# Riemann Removable Singularities Theorem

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## Theorem

Let $U \subset \C$ be a domain.

Let $z_0 \in U$.

Let $f: U \setminus \set {z_0} \to \C$ be holomorphic.

Then the following are equivalent:

- $(1): \quad f$ extends to a holomorphic function $f: U \to \C$.
- $(2): \quad f$ extends to a continuous function $f: U \to \C$.
- $(3): \quad f$ is bounded in a neighborhood of $z_0$.
- $(4): \quad \map f z = \map o {\dfrac 1 {\cmod {z - z_0} } }$ as $z \to z_0$.

## Proof

Without loss of generality, we may assume that:

- $U = \Bbb D := \set {z \in \C: \cmod z < 1}$

and that $z_0 = 0$.

Otherwise, restrict $f$ to a suitable disk centered at $z_0$, and precompose with a suitable affine map.

A holomorphic function is continuous.

A continuous function is locally bounded.

So $(1) \implies (2) \implies (3)$.

Also, $(3) \implies (4)$ by definition.

That $(2) \implies (1)$ follows from the proof of the Residue Theorem.

(For completeness, we sketch a self-contained argument below.)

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Now assume that $(4)$ holds.

That is:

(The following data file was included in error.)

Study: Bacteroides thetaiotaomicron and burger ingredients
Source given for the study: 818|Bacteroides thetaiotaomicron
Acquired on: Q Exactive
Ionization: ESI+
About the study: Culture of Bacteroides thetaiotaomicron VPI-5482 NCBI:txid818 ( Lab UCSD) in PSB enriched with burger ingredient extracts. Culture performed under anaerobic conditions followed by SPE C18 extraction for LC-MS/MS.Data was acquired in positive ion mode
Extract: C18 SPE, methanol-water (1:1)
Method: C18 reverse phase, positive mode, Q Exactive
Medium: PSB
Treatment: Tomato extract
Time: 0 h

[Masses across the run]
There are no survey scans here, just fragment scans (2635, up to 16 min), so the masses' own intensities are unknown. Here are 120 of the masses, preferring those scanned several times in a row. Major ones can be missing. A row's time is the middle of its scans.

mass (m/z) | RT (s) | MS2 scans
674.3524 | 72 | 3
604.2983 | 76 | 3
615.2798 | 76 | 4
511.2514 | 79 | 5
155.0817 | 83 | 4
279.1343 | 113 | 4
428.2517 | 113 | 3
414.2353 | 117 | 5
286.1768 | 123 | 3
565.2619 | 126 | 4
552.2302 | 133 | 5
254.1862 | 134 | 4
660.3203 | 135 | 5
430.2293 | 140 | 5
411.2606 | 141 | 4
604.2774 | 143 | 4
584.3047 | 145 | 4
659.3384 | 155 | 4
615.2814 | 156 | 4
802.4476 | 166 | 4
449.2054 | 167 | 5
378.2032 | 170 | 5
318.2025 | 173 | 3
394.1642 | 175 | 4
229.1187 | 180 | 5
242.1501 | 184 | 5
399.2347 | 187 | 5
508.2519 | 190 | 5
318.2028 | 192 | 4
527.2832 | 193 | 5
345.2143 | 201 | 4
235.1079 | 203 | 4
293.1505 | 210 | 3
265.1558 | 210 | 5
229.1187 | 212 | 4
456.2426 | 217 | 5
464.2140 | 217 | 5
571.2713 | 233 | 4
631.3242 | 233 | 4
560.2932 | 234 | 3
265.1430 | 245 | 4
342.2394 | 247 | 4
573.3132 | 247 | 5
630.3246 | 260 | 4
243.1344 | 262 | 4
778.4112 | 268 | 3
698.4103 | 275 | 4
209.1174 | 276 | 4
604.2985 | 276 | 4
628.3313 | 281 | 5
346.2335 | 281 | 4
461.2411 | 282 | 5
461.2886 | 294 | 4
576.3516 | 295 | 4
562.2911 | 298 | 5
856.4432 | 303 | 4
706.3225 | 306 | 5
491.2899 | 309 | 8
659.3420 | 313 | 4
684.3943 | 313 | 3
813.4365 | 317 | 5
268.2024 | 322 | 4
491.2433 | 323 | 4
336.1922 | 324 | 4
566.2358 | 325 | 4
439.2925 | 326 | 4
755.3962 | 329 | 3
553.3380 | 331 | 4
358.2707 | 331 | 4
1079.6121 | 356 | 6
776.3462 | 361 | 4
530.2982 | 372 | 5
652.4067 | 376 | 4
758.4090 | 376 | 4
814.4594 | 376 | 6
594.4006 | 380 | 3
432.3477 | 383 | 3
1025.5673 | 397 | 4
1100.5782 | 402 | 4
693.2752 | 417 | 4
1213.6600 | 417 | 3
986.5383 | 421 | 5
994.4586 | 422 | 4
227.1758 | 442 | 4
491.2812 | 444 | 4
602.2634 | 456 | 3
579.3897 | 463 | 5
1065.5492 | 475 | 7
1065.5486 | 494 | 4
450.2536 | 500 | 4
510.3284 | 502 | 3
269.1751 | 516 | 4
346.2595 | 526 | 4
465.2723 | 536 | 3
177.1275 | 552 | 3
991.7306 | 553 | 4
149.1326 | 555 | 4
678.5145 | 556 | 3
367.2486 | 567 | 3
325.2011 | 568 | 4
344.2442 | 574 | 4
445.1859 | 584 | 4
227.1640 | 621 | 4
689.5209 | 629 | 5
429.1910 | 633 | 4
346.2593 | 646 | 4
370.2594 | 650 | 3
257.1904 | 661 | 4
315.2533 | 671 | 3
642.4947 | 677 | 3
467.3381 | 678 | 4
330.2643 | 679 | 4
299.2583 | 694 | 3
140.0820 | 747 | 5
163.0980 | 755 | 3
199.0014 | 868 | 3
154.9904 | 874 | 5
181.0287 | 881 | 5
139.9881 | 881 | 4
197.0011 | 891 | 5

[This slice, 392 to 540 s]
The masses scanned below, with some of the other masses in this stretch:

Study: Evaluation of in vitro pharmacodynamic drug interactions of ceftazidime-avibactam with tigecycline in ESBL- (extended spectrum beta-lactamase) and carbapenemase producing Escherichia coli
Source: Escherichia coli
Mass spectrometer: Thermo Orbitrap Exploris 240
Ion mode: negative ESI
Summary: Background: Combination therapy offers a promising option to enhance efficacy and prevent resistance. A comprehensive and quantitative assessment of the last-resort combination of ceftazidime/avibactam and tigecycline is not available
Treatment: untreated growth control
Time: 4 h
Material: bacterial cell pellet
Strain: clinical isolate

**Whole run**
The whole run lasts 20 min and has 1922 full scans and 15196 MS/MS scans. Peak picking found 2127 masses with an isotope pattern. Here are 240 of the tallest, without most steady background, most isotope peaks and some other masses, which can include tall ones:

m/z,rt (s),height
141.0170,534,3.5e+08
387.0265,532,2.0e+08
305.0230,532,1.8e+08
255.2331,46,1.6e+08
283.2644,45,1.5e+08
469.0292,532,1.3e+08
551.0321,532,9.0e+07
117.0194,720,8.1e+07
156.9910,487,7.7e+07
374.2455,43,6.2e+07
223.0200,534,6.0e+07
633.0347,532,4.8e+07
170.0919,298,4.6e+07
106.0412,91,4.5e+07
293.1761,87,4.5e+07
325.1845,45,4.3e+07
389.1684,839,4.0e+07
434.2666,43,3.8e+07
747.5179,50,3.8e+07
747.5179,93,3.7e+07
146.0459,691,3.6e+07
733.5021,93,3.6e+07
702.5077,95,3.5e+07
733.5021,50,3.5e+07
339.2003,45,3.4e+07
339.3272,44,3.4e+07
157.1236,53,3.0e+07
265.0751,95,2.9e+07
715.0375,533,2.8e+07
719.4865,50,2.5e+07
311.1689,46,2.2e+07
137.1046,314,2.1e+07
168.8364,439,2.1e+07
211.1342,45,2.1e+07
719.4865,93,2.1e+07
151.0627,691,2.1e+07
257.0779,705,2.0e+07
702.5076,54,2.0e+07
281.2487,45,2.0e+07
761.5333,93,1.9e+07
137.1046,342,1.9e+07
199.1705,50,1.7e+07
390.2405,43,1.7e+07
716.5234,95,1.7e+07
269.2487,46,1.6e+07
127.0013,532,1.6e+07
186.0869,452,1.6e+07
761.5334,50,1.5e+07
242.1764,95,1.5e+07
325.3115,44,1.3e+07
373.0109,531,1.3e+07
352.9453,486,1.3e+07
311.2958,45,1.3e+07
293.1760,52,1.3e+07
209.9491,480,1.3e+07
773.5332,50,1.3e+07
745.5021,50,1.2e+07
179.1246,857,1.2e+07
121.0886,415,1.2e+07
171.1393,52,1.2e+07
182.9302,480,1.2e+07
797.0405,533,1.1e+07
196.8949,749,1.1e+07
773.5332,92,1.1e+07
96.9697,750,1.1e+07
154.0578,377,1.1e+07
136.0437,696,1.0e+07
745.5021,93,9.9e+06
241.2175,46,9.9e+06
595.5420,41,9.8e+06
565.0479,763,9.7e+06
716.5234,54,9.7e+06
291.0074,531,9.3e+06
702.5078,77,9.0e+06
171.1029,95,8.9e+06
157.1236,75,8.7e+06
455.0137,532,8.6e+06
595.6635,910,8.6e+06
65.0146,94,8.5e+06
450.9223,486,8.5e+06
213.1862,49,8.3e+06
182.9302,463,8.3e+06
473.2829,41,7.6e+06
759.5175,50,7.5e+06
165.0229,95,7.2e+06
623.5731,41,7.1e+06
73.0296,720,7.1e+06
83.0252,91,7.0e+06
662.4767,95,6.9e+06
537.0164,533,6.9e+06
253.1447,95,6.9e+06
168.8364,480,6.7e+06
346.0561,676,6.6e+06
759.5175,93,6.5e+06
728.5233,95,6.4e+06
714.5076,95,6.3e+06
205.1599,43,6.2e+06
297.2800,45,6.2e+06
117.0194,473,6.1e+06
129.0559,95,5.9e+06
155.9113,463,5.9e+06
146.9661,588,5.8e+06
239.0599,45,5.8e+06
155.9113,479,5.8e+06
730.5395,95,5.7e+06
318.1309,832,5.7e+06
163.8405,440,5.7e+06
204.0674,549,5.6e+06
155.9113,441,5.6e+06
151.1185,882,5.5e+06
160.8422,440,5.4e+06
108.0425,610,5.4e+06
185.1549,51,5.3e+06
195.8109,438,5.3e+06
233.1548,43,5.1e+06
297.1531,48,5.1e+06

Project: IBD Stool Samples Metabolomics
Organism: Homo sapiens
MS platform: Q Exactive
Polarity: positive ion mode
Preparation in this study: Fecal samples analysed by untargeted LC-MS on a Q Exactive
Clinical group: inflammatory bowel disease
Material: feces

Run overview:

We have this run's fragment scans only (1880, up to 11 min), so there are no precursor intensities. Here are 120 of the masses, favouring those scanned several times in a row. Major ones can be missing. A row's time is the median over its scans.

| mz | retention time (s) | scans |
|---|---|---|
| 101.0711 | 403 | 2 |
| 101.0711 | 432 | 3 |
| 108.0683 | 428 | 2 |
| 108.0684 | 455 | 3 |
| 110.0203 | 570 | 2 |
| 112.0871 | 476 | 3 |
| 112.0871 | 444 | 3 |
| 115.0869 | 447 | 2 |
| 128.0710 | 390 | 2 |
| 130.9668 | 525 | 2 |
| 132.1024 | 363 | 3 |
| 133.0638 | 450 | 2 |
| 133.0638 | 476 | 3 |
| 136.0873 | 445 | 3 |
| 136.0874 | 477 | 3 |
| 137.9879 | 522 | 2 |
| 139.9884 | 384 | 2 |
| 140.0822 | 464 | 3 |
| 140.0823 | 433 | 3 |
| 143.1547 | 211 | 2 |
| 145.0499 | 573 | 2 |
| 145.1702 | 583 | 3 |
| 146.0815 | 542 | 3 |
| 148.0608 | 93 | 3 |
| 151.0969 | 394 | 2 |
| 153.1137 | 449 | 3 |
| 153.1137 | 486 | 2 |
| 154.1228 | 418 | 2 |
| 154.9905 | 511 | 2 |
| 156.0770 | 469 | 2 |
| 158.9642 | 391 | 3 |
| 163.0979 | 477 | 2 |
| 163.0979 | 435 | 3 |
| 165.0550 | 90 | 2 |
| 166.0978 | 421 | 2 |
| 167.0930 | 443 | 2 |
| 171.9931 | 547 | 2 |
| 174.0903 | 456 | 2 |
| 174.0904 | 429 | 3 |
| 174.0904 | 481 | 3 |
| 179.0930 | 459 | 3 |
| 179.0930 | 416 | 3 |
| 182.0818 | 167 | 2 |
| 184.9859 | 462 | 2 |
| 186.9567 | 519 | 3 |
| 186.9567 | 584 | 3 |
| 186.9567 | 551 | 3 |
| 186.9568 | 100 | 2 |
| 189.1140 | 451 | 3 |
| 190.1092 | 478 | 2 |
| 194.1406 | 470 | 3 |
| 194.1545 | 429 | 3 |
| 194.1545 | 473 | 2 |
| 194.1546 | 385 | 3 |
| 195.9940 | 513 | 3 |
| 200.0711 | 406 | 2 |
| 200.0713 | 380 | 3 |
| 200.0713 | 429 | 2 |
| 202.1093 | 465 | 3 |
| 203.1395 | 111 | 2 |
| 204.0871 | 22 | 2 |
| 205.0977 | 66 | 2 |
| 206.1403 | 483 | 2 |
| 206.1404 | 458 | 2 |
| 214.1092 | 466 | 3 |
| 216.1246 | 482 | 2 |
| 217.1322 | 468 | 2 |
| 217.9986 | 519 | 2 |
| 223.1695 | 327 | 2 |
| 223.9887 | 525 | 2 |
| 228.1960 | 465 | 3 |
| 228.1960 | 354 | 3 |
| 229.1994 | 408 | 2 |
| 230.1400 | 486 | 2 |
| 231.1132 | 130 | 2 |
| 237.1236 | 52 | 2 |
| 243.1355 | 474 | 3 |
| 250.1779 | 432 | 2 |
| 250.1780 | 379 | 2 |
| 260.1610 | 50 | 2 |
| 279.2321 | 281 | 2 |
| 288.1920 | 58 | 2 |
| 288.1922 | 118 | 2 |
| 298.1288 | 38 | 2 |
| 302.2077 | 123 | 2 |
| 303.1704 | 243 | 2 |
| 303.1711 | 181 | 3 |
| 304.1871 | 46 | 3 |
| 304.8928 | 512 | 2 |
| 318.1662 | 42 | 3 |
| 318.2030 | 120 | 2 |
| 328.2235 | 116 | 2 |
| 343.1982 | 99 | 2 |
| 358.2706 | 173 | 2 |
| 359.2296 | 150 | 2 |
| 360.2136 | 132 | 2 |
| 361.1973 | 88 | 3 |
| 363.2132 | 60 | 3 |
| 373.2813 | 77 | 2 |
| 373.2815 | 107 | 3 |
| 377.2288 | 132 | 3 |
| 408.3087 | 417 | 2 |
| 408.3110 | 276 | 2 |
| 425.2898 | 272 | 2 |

- $z \cdot \map f z \to 0$ as $z \to 0$.

We need to show that (b) holds.

By assumption, the function:

- $\map g z := \begin{cases} z \cdot \map f z & : z \ne 0 \\ 0 & : \text{otherwise} \end{cases}$

is continuous in $\Bbb D$ and holomorphic in $\Bbb D \setminus \set 0$.

By applying the direction (b) $\implies$ (a) to this function, we see that $g$ is holomorphic in $\Bbb D$.

We have:

- $\ds \map {g'} 0 = \lim_{z \mathop \to 0} \frac {\map g z} z = \lim_{z \mathop \to 0} \map f z$

so $f$ extends continuously to $\Bbb D$, as claimed.

To prove $(2) \implies (1)$, we use Morera's Theorem and the Residue Theorem.

By Morera's Theorem, we need to show that:

- $\ds \int_C \map f z \rd z = 0$

for every closed curve $C$ in $\Bbb D$.

It follows from the Cauchy integral theorem that we only need to check that:

- $\ds \int_C \map f z \rd z = 0$

for a simple closed loop surrounding $0$, and that this integral is independent of the loop $C$.

Letting $C = \map {C_\epsilon} 0$ be the circle of radius $\epsilon$ around $0$, we see that:

- $\ds \size {\int_{C_\epsilon} \map f z \rd z} \le 2 \pi \epsilon \max_{z \mathop \in C_\epsilon} \size {\map f z} \to 0$

as $\epsilon\to 0$ (because $f$ is continuous in $0$ by assumption).

This completes the proof.

$\blacksquare$

## Source of Name

This entry was named for Georg Friedrich Bernhard Riemann.